Simple to say, not so simple to do in our world of mass distraction, especially when such skills are no longer highly valued in our pacifist society.  Do I put in the practice time at home or do I suffice it to swing my waster once per week in the training hall?  Will I spar with my betters that I may gain knowledge from practice and learn to correct my weaknesses, or will I save myself the sweat and quickly depart?  Truly, we all join in martial arts for our own reasons, but we are unique in history in that we can seek this knowledge for reasons of fitness and not of survival.  The take away point is practice and discipline.  If you would be true to the art, the masters that created it and those who teach you now ….. practice.  Practice that you may be confident and ready in the moment of truth to defend that which you value most.  Discipline yourself that you will practice when no one is pushing you to do so.

“Even the bravest cannot fight beyond his strength”.  Homer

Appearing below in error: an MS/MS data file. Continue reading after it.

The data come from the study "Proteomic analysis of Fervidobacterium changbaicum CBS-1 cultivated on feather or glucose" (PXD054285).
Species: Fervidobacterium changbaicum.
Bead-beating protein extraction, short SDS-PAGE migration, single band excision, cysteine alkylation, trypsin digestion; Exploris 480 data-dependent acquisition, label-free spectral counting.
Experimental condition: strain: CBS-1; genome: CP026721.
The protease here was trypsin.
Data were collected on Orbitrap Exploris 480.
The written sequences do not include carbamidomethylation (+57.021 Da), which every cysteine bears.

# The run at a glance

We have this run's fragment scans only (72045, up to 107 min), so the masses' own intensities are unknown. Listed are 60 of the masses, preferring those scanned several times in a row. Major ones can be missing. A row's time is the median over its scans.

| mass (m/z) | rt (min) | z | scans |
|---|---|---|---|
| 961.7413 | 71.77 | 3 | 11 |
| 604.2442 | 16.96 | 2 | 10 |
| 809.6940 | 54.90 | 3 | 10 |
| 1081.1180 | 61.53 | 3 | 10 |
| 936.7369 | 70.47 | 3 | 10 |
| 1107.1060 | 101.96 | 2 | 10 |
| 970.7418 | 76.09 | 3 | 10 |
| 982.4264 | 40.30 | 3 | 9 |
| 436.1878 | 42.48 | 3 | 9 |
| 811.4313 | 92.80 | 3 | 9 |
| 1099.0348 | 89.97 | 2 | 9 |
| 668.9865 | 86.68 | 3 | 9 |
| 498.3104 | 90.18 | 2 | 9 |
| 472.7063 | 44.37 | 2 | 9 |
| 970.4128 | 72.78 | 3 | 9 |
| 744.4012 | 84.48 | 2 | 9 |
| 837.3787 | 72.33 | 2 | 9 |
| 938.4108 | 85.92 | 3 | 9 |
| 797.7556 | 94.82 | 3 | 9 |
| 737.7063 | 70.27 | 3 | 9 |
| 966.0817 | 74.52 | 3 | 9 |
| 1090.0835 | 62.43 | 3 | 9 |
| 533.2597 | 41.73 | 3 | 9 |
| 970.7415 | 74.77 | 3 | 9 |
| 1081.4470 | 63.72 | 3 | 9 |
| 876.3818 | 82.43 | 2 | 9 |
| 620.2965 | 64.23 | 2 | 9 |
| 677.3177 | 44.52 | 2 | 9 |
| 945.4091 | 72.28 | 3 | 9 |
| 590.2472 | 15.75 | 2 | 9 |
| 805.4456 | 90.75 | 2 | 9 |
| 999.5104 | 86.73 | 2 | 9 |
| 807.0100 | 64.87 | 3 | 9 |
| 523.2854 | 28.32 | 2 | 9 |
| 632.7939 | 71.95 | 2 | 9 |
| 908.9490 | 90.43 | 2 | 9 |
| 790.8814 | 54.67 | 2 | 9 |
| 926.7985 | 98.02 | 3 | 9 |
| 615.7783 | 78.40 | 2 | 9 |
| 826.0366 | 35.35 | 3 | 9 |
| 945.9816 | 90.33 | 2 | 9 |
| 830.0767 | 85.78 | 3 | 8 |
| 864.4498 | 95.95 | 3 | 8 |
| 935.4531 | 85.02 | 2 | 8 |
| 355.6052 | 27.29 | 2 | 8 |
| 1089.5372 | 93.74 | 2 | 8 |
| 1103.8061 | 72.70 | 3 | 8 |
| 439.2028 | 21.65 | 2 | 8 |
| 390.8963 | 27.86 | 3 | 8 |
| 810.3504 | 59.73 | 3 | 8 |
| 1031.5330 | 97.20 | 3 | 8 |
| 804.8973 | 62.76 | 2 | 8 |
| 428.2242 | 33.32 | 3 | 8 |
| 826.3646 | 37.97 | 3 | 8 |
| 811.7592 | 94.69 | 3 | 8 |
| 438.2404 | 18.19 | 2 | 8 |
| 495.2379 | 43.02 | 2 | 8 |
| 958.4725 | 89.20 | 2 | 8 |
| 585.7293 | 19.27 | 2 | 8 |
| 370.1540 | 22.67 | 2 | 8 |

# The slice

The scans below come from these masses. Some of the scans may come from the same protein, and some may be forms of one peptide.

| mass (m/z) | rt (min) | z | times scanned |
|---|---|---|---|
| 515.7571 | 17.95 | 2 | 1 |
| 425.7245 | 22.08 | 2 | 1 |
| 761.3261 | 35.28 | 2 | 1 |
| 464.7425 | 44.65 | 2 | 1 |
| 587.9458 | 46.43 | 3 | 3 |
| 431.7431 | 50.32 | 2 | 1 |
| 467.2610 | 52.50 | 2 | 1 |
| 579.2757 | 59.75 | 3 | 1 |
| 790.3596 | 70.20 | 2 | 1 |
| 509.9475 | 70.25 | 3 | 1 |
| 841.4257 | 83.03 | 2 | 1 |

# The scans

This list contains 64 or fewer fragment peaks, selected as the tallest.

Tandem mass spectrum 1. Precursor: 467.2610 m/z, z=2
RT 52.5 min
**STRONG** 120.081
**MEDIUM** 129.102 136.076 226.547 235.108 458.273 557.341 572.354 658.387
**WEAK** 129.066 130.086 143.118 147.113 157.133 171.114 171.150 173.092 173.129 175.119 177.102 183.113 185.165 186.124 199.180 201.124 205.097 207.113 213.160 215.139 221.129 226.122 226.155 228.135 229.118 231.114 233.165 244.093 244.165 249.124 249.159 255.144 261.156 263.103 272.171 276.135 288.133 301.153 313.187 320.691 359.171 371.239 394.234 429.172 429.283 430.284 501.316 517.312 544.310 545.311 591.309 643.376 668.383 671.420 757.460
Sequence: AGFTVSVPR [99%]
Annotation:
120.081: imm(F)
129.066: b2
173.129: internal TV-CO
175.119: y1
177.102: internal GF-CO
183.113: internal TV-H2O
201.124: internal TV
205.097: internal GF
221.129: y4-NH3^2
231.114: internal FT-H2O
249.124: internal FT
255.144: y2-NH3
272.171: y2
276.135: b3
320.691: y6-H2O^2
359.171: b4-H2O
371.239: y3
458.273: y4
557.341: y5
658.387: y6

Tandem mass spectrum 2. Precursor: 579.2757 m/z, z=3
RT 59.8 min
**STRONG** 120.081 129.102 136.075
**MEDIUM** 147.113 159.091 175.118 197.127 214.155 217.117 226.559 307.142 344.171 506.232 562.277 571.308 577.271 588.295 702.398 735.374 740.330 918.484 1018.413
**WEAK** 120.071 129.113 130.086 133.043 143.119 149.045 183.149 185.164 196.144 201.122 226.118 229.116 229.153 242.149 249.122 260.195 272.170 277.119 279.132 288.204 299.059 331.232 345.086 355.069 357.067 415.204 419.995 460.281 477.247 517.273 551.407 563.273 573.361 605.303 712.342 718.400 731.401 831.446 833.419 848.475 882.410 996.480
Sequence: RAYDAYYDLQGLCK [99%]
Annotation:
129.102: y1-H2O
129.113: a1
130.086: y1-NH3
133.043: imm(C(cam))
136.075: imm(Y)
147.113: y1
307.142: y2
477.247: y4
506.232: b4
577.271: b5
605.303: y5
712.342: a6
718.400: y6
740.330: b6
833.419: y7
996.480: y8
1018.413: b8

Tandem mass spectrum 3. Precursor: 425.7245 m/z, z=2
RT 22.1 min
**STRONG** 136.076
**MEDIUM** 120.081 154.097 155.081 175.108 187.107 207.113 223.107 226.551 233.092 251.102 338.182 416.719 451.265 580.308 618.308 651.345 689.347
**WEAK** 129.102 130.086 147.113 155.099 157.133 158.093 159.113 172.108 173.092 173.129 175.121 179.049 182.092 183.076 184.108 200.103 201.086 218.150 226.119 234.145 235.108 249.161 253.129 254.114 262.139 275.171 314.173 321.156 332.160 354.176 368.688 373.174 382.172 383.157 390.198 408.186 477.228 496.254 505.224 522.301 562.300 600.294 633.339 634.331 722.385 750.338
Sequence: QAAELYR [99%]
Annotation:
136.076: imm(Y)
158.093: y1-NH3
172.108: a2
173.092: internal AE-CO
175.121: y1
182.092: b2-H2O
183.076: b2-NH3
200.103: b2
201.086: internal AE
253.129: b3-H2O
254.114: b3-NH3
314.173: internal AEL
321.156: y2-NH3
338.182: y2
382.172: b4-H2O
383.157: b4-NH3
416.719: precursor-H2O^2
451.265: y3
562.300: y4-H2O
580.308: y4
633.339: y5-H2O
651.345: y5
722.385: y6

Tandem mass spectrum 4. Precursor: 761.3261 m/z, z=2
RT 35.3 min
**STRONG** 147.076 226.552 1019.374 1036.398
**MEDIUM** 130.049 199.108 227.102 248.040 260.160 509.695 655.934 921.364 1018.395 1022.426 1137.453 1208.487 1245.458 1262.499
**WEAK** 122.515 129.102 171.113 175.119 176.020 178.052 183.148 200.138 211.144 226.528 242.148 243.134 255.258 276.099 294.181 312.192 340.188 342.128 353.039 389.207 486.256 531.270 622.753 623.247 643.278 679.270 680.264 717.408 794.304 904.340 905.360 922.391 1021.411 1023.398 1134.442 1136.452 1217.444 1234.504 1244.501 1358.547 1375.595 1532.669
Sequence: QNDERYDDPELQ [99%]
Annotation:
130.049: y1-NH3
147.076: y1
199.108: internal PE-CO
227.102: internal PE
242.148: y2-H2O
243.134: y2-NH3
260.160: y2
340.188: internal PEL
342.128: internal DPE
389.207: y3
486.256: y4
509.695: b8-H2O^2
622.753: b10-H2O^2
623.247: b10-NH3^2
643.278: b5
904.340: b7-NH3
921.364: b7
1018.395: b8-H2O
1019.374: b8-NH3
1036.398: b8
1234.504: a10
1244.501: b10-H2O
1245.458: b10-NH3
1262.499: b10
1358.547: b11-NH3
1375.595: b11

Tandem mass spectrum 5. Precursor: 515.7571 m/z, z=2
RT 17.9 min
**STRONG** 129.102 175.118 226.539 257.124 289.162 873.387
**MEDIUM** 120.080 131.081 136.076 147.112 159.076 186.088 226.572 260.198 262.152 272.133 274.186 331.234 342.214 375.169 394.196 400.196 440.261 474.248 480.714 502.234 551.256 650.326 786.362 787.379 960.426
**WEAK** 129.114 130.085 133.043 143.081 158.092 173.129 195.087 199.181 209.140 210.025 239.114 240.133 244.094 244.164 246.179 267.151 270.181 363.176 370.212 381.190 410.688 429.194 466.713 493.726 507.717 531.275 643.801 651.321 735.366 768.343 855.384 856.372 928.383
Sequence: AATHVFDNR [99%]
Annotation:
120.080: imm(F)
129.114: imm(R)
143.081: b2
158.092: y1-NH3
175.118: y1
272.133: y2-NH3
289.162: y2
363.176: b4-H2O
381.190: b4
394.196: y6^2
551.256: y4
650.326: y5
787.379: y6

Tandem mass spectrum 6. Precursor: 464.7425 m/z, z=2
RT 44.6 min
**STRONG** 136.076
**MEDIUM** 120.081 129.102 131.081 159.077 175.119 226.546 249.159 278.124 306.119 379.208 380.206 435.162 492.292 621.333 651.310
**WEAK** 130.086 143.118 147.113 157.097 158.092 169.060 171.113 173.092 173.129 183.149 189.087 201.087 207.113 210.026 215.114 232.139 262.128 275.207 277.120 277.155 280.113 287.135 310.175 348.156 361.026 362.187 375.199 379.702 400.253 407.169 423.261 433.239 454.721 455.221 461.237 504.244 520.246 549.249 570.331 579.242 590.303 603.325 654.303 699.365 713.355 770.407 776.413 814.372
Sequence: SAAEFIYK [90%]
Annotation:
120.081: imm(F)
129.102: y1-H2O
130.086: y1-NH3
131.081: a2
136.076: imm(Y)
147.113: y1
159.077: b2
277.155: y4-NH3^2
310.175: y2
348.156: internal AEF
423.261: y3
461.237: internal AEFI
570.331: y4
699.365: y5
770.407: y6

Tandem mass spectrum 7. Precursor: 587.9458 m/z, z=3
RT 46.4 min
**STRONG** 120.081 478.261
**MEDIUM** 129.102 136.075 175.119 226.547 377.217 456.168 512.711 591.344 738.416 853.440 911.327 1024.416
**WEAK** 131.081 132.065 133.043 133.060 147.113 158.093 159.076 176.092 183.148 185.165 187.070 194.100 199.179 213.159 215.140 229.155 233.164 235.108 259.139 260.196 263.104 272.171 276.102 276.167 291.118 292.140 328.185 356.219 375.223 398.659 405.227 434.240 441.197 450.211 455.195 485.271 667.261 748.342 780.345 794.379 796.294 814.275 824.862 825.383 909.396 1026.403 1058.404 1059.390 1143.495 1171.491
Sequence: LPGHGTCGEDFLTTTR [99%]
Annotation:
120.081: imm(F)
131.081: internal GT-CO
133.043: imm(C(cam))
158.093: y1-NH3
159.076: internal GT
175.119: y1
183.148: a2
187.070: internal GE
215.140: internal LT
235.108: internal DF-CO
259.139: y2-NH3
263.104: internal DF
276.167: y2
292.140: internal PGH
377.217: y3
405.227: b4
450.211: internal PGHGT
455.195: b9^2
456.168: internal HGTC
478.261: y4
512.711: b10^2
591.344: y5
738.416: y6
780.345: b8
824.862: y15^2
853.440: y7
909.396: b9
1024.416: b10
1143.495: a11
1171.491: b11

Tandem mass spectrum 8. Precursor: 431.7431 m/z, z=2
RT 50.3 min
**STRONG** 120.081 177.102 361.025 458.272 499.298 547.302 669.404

In all the centuries of warfare, the weight a soldier carries into battle has not significantly changed.  It is still around 80 lbs of weapons and equipment. Battles can last all day in the hot sun, the freezing cold, and the driving rain. Confronting the enemy is stressful, and this stress makes additional demands on the body above the rigours of the fight … controlling weapons accurately, engaging the enemy at very personal distances well inside the dangerous range of their weapons.  If you do not have a strong foundation of physical fitness then your ability with your weapons will come to naught as eventually one of lesser ability will find you too weary to fight back and you will be undone.   Demonstrate an impromptu flourish of 14 separate moves at full speed and tell me how you feel afterwards.  Do this 5 times in a row without stopping and tell me again – shall we add in the minor stress of the entire class watching your every move? You’ve been exercising for maybe 60 seconds at most and I guarantee you’ll be panting.  A far cry from a real fight, but a realistic way to prove the need for muscular strength and physical endurance.